The insistent ringing of the telephone on my bedside cabinet wakened me from a deep sleep.
Fumbling in the dark, I looked at the alarm clock and groped for the receiver.
“Ullo,” I slurred.
“Hi, you called for a plumber,” a cheery voice answered.
“At 3 o’clock in the morning?”
“I happen to be in your area with some free time. A broken kitchen tap, isn’t it? I could probably fix it straight away.”
“Now?” I climbed out of bed, suddenly more awake.
“Well, yes. I might not be in your area again for some time. We do offer a 24-hour service.”
“Okay.” I called his bluff, convinced it was some nutter making random nuisance calls and having a laugh.
“Good. I’ve got your address. I’ll be there within minutes.” The caller hung up.
I tensed. I hadn’t left my address when I’d made the enquiry by telephone. I didn’t believe anyone would show up, but just in case, I got dressed, located my cricket bat and placed it by the front door.
“This is crazy,” I muttered several minutes later. “If I ever find out who called, I’ll…” I gasped as moving lights appeared outside. I hadn’t heard a vehicle approach.
The doorbell rang loudly in the night silence. I opened it cautiously with my left hand, and gripped the raised cricket bat with my right, my heart pounding.
“Good evening, sir. I picked up your call on my intergalactic interceptor. You don’t need that.” A squid-like tentacle snaked towards me and pulled my weapon out of my hands. Before I could react, the alarming creature was in my house. “Ah, near the door, I can hear it going drip drip splat.” He moved crab-like on his tentacles, dropped a holdall and inspected my tap.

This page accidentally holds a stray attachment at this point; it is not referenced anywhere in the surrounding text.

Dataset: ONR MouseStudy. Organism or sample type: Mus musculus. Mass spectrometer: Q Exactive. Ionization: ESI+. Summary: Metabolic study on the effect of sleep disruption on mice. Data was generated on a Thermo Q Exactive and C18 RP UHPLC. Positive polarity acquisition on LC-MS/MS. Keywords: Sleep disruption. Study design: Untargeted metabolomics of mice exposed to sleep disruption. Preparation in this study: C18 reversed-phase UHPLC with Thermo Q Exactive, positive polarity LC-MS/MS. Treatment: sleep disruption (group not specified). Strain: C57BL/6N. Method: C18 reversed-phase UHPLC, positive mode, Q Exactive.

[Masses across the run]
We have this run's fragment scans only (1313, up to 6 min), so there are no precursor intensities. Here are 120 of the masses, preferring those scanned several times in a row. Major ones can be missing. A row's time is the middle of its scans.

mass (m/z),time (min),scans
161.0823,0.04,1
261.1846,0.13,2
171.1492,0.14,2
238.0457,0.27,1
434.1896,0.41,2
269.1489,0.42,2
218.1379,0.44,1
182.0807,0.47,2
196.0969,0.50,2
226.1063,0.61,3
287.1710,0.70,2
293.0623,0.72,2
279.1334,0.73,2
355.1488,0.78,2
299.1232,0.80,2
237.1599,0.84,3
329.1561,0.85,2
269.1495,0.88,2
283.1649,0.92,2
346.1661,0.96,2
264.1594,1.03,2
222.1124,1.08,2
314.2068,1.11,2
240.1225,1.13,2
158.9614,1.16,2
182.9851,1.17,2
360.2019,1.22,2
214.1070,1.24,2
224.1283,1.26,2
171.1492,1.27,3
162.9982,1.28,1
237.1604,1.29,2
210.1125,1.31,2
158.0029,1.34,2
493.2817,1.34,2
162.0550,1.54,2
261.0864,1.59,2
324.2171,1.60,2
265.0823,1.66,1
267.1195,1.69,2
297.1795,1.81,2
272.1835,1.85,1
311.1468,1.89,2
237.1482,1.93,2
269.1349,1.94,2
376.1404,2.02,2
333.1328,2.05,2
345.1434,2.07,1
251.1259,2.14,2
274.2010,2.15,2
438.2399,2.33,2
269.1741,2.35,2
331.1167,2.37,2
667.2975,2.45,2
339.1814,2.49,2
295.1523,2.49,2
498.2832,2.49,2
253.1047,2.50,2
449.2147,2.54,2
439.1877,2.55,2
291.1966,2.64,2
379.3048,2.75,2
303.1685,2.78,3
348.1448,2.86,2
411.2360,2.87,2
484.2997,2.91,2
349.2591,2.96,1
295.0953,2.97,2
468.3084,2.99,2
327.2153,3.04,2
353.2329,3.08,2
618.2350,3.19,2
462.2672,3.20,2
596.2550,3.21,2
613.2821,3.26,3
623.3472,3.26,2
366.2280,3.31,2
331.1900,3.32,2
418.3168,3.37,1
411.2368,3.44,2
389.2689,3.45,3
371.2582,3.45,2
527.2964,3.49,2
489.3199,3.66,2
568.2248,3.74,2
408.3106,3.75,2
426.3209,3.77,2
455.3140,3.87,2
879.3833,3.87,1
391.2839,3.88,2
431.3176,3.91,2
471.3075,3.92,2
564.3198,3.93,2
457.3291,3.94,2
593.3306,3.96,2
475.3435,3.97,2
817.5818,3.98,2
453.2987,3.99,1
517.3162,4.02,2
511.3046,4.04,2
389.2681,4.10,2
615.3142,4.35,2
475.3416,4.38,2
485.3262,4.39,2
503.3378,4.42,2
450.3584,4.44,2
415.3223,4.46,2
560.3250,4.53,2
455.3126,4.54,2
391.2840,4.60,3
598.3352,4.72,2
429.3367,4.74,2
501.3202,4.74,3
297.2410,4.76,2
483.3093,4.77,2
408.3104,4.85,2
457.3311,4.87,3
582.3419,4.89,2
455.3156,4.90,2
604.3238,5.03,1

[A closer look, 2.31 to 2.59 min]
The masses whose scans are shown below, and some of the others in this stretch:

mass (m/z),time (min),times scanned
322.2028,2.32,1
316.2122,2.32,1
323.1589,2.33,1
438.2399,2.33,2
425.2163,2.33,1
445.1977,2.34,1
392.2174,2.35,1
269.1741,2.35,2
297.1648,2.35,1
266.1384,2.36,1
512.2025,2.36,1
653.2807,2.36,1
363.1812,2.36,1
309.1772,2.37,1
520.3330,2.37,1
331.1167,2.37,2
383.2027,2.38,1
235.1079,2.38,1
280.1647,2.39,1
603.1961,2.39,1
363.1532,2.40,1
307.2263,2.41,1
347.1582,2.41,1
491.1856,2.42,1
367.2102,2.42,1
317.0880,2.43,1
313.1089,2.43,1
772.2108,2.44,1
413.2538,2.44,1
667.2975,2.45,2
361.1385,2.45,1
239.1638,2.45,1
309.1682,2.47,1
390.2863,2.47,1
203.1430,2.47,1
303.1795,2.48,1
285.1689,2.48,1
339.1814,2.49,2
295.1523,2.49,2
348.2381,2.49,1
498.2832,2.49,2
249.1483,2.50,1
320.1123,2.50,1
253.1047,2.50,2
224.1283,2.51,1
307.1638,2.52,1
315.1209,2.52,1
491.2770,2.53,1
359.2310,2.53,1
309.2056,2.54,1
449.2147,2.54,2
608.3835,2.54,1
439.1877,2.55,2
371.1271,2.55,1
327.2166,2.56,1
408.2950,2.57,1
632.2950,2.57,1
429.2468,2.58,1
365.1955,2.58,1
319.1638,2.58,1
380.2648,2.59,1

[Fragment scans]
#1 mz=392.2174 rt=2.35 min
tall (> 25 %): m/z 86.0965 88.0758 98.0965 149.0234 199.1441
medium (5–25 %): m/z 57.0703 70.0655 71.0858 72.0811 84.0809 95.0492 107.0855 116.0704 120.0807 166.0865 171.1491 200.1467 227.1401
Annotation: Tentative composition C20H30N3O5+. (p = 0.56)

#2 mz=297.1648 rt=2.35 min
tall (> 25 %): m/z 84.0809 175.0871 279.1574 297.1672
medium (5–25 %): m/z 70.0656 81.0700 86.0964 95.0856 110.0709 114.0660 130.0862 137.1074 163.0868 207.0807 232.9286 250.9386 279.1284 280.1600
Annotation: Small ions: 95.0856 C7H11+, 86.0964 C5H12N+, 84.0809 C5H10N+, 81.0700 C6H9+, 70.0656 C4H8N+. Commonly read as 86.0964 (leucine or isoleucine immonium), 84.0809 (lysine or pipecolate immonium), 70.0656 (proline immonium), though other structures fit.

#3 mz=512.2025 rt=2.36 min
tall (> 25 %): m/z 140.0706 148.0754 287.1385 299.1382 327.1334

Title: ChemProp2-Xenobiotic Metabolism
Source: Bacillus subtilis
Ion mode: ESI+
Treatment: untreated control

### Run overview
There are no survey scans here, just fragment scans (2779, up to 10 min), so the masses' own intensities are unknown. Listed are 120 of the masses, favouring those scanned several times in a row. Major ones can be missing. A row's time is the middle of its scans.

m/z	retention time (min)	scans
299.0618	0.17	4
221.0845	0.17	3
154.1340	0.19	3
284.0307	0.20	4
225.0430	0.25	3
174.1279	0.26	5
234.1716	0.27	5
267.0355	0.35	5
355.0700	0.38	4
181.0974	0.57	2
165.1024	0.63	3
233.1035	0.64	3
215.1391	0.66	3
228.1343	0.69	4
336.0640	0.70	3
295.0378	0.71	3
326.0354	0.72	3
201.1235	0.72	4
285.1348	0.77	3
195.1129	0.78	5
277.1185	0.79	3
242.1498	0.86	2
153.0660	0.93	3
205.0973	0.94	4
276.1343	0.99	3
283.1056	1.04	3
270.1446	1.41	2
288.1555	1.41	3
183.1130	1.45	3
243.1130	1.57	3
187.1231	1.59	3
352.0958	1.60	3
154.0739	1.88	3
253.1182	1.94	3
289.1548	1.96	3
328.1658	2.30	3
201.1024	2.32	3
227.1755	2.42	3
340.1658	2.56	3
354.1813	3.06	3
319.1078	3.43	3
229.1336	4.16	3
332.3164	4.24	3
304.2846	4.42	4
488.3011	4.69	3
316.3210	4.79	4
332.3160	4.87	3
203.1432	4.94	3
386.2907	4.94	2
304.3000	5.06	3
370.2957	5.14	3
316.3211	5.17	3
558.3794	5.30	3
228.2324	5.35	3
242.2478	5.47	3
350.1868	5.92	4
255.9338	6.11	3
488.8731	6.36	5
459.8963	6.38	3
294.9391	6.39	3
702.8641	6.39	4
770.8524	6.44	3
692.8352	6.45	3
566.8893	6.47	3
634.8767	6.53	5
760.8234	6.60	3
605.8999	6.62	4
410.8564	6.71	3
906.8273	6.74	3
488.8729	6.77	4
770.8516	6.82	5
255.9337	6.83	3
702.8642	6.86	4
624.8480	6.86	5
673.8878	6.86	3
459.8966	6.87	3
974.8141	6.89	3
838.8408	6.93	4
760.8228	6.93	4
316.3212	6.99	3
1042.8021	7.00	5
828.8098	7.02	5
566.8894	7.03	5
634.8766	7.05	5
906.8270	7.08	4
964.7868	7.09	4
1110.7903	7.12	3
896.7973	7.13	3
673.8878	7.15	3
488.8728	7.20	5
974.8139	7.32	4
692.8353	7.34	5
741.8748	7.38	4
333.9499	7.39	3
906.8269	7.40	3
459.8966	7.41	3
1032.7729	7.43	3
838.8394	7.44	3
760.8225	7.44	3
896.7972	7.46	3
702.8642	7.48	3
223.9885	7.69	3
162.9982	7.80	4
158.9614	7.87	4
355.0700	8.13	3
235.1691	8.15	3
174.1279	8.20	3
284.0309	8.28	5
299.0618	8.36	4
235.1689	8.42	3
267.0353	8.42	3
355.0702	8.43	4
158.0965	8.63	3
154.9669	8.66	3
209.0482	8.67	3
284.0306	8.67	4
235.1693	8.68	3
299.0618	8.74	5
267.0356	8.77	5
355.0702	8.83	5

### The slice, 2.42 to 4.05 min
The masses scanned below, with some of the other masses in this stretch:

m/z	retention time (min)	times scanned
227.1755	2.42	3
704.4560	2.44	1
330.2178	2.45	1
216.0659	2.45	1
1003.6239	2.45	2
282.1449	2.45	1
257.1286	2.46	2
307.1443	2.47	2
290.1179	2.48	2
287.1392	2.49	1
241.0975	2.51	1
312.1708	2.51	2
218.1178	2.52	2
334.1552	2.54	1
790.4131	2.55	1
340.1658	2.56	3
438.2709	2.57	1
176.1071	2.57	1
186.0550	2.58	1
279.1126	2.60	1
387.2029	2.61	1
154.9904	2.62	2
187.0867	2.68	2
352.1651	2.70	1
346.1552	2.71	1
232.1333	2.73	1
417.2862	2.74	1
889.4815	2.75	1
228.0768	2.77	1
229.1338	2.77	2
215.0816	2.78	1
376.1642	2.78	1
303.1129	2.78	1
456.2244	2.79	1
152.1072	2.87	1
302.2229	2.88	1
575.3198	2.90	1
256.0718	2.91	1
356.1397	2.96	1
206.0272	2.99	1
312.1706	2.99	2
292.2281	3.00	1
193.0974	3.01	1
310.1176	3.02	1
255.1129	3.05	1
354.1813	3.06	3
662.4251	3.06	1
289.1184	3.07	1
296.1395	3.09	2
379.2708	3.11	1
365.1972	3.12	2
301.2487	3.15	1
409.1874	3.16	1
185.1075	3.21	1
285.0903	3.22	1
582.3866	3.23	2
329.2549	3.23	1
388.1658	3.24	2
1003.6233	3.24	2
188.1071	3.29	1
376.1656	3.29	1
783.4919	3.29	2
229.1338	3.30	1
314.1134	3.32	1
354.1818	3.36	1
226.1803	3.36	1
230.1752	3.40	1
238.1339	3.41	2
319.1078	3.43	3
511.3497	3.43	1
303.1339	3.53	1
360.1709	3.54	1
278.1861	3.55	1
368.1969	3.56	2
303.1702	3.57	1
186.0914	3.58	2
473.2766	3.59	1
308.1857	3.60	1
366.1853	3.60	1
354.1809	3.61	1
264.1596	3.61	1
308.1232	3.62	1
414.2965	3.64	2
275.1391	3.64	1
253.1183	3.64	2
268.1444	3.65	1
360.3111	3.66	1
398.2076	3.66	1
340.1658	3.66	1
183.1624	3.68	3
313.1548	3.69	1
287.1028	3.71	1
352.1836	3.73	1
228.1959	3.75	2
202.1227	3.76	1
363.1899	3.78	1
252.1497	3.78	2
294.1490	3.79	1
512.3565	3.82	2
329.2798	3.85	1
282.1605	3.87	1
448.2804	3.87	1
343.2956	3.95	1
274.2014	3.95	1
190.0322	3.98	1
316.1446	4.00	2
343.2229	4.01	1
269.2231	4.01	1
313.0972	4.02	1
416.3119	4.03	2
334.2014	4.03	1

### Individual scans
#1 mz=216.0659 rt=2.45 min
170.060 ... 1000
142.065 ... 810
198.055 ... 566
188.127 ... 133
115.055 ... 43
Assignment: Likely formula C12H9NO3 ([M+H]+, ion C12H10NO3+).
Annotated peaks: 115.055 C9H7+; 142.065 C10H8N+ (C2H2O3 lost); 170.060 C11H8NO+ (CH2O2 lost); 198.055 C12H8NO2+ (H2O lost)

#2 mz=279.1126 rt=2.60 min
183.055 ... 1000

“Look, I…” My voice trailed off; I was way out of my depth.
“Positively antique, I’ve never seen a tap so rusted. I’ll soon have you fixed up with a shiny new one.” He opened his holdall, took out what looked to be the stem of a plant and put it in his mouth. “A Martian smoke,” he said, helping himself to my cigarette lighter. “It helps me think. Turn off the water, will you.”
I watched, fascinated, as he deftly cut the pipe with a strange, bladed tool. Rummaging in his holdall, he brought out an expensive-looking tap and several connectors. Having assembled everything, he breathed fire through his slitted nostrils, sealing the welds. “Right handy that, when plumbing is your trade.” He lowered a lid over one red bog eye in a slow wink.
“Yeah.” Intelligent speech was beyond me.
“All done.” He stood higher on his tentacles and clapped me on the back with a wet squishy sound, making me shudder. “That’ll be ninety quid, sir.”
Dumb, I paid up. He stuffed the cash haphazardly into his holdall as if it was of no consequence and curled a very long rubbery appendage around a couple of six-packs from my beer stock. “For when I get off duty,” he said, crabbing to the door.
Standing in the kitchen doorway, I goggled as he mounted his craft and started it. Pulsating lights illuminated my garden and a quiet humming noise increased in intensity, hurting my ears. The incredibly powerful take-off blast propelled me backwards through the air and I landed in the kitchen sink, breaking my brand new tap.
Lesley Anne Truchet is native English and lives in France. She has been writing for several years and has a number of short stories, flash fictions, articles, blogs and poetry published in print and online. Lesley is an active member of Writers Abroad, an international online writing group for ex-pat writers, and is currently working on her first novel.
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